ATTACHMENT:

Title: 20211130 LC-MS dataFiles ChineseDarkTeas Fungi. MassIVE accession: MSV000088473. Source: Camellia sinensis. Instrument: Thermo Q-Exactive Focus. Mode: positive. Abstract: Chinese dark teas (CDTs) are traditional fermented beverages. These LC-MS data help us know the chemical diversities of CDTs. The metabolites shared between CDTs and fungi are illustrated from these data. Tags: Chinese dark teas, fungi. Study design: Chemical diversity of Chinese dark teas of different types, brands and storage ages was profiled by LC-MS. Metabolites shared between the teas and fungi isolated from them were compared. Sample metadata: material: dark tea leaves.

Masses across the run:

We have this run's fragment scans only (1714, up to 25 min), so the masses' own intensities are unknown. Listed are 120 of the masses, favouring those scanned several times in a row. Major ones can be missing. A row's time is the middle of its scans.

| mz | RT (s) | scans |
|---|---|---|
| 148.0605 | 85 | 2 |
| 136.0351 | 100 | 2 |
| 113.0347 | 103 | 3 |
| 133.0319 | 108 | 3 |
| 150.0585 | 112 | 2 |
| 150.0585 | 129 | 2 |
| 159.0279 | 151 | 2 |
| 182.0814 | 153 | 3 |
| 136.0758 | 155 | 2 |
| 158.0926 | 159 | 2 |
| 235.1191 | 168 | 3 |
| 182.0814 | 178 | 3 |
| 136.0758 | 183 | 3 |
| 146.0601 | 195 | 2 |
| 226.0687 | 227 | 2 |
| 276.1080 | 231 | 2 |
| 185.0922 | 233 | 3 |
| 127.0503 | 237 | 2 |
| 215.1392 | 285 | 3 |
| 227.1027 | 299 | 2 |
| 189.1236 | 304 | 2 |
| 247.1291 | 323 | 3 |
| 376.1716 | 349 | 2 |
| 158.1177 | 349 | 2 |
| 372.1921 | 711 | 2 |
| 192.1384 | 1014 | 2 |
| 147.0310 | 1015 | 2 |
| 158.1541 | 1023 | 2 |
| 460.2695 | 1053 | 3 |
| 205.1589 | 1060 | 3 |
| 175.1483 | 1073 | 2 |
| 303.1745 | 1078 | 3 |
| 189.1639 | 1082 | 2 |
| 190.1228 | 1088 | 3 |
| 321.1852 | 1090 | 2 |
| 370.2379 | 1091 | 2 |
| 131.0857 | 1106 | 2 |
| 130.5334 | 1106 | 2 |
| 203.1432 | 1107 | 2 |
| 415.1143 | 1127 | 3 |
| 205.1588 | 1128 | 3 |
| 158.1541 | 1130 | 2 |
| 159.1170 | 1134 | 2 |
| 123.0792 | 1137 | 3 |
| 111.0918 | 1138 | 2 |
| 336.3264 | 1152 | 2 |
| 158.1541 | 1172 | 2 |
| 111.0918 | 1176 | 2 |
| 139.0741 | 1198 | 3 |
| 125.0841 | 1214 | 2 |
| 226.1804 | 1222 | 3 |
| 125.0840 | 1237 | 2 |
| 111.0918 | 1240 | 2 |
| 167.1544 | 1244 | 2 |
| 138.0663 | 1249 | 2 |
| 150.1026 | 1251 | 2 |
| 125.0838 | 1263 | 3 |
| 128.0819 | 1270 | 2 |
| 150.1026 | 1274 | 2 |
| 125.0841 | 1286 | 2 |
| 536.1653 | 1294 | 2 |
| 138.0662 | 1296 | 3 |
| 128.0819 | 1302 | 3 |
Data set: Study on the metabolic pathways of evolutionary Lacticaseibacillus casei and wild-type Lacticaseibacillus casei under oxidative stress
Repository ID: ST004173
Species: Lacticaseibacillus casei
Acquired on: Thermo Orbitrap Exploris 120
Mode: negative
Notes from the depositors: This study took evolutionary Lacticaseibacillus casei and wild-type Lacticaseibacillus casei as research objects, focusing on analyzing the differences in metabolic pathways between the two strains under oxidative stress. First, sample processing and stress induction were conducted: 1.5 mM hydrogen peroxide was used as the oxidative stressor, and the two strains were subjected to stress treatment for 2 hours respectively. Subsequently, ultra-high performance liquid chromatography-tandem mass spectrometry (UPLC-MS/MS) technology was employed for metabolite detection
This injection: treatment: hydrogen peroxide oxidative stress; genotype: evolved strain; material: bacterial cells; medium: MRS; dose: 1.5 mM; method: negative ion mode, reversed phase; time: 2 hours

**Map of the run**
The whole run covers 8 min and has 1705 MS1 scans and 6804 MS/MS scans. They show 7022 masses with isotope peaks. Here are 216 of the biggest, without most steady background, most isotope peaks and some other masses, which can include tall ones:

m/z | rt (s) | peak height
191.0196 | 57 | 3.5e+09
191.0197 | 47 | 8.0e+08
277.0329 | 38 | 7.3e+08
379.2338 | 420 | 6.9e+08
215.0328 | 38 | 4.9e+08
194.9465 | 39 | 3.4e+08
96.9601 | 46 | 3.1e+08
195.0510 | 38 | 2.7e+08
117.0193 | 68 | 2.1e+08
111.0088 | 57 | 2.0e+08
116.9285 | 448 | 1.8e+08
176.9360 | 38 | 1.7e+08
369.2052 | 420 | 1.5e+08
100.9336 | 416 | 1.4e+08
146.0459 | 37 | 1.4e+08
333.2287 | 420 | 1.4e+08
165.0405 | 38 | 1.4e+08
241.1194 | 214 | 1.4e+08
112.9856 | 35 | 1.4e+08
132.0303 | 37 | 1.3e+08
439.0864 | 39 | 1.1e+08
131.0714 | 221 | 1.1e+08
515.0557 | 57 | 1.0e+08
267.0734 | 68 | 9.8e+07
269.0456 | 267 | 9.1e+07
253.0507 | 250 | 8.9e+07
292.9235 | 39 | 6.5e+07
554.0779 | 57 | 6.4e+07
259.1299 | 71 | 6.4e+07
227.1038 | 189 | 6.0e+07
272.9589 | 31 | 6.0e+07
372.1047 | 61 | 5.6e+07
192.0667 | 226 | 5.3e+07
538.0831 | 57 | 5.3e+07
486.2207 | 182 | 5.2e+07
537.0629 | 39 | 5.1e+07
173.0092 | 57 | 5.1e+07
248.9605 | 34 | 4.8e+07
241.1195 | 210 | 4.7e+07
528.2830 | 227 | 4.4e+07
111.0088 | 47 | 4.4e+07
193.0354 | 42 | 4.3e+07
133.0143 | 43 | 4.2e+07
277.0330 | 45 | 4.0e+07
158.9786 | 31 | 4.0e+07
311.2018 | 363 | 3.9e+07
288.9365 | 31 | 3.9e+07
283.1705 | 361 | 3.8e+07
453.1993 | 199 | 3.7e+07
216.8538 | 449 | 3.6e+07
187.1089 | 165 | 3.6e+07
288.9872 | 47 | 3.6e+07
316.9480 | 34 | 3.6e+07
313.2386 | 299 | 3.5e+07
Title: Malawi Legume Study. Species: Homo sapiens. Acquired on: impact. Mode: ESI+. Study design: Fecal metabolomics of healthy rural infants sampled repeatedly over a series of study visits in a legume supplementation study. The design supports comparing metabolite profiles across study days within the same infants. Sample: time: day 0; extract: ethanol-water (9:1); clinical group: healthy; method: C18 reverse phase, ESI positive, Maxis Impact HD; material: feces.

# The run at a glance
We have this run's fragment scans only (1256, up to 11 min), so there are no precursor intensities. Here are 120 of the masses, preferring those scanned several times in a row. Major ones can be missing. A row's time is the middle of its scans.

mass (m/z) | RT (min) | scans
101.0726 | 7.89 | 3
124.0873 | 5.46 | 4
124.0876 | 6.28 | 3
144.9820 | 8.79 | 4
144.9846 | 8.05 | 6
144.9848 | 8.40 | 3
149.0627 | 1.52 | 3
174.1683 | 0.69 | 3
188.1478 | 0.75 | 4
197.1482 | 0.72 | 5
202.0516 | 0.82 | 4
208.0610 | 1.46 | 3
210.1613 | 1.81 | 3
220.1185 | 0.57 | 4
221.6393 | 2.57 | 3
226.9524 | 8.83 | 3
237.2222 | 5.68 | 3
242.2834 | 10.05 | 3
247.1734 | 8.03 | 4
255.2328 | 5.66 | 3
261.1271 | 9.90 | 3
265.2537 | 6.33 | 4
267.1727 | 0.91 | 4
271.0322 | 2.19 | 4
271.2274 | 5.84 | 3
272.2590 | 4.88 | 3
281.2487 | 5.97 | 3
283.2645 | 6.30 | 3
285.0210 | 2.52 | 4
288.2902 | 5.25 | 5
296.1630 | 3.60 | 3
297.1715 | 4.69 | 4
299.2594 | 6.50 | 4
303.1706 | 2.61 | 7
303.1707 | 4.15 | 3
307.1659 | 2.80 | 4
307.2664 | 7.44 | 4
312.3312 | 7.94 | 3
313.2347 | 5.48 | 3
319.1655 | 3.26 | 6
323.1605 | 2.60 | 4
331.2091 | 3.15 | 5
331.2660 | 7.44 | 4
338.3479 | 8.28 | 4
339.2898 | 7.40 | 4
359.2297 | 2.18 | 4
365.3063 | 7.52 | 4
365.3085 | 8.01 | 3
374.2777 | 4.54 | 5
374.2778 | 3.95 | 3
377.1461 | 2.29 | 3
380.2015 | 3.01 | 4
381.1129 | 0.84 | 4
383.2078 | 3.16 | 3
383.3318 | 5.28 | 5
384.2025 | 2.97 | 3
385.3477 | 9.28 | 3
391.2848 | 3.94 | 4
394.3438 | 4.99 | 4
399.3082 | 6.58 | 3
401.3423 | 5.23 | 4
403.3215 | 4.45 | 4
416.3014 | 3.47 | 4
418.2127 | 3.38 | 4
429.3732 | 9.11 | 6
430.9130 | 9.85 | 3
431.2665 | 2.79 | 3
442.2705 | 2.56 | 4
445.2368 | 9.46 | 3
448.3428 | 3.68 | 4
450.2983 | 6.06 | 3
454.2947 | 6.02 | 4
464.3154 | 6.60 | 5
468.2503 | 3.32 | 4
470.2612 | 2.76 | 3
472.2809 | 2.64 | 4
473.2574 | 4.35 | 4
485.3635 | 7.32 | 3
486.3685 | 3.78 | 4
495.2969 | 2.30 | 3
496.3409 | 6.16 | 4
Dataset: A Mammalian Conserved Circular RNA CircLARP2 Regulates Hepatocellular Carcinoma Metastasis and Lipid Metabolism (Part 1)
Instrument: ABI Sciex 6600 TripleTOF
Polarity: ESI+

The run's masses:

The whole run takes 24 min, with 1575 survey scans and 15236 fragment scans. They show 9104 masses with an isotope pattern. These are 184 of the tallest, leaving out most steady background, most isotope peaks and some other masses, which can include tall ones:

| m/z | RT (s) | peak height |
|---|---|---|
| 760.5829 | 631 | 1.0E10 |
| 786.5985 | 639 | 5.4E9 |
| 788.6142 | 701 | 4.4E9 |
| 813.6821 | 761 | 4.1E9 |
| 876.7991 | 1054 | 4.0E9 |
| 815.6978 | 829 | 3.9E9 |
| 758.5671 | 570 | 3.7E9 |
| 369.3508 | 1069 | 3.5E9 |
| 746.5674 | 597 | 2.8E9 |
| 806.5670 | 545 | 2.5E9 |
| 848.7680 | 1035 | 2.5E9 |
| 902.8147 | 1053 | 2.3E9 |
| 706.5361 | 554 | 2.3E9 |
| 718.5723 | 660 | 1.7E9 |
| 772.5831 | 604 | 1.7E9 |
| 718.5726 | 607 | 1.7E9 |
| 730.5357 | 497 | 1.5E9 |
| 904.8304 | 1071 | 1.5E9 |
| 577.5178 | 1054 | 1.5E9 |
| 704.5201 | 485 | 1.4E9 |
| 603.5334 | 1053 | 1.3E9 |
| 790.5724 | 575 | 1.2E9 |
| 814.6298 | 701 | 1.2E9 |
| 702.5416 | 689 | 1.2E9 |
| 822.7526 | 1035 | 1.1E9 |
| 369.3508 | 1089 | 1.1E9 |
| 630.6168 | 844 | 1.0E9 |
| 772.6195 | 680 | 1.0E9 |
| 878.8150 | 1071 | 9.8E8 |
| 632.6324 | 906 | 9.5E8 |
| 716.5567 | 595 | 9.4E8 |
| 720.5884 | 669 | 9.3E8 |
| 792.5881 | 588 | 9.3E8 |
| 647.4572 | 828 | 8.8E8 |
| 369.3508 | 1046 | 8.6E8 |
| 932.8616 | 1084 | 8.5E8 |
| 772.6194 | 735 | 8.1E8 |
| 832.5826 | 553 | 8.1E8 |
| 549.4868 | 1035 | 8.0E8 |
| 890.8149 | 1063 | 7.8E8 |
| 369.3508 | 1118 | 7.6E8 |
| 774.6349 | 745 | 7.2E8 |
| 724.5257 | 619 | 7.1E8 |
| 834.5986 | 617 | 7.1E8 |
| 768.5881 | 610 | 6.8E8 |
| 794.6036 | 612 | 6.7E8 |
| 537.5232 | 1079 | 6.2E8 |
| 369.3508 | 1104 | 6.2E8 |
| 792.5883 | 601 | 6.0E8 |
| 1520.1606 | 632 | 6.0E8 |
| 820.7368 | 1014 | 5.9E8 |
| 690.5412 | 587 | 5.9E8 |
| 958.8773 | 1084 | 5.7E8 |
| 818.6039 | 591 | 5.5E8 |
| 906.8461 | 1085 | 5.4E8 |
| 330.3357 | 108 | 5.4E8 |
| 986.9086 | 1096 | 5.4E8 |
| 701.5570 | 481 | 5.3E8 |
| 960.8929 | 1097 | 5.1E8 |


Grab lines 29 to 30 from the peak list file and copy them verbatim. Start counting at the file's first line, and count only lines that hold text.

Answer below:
| 158.1177 | 349 | 2 |
| 372.1921 | 711 | 2 |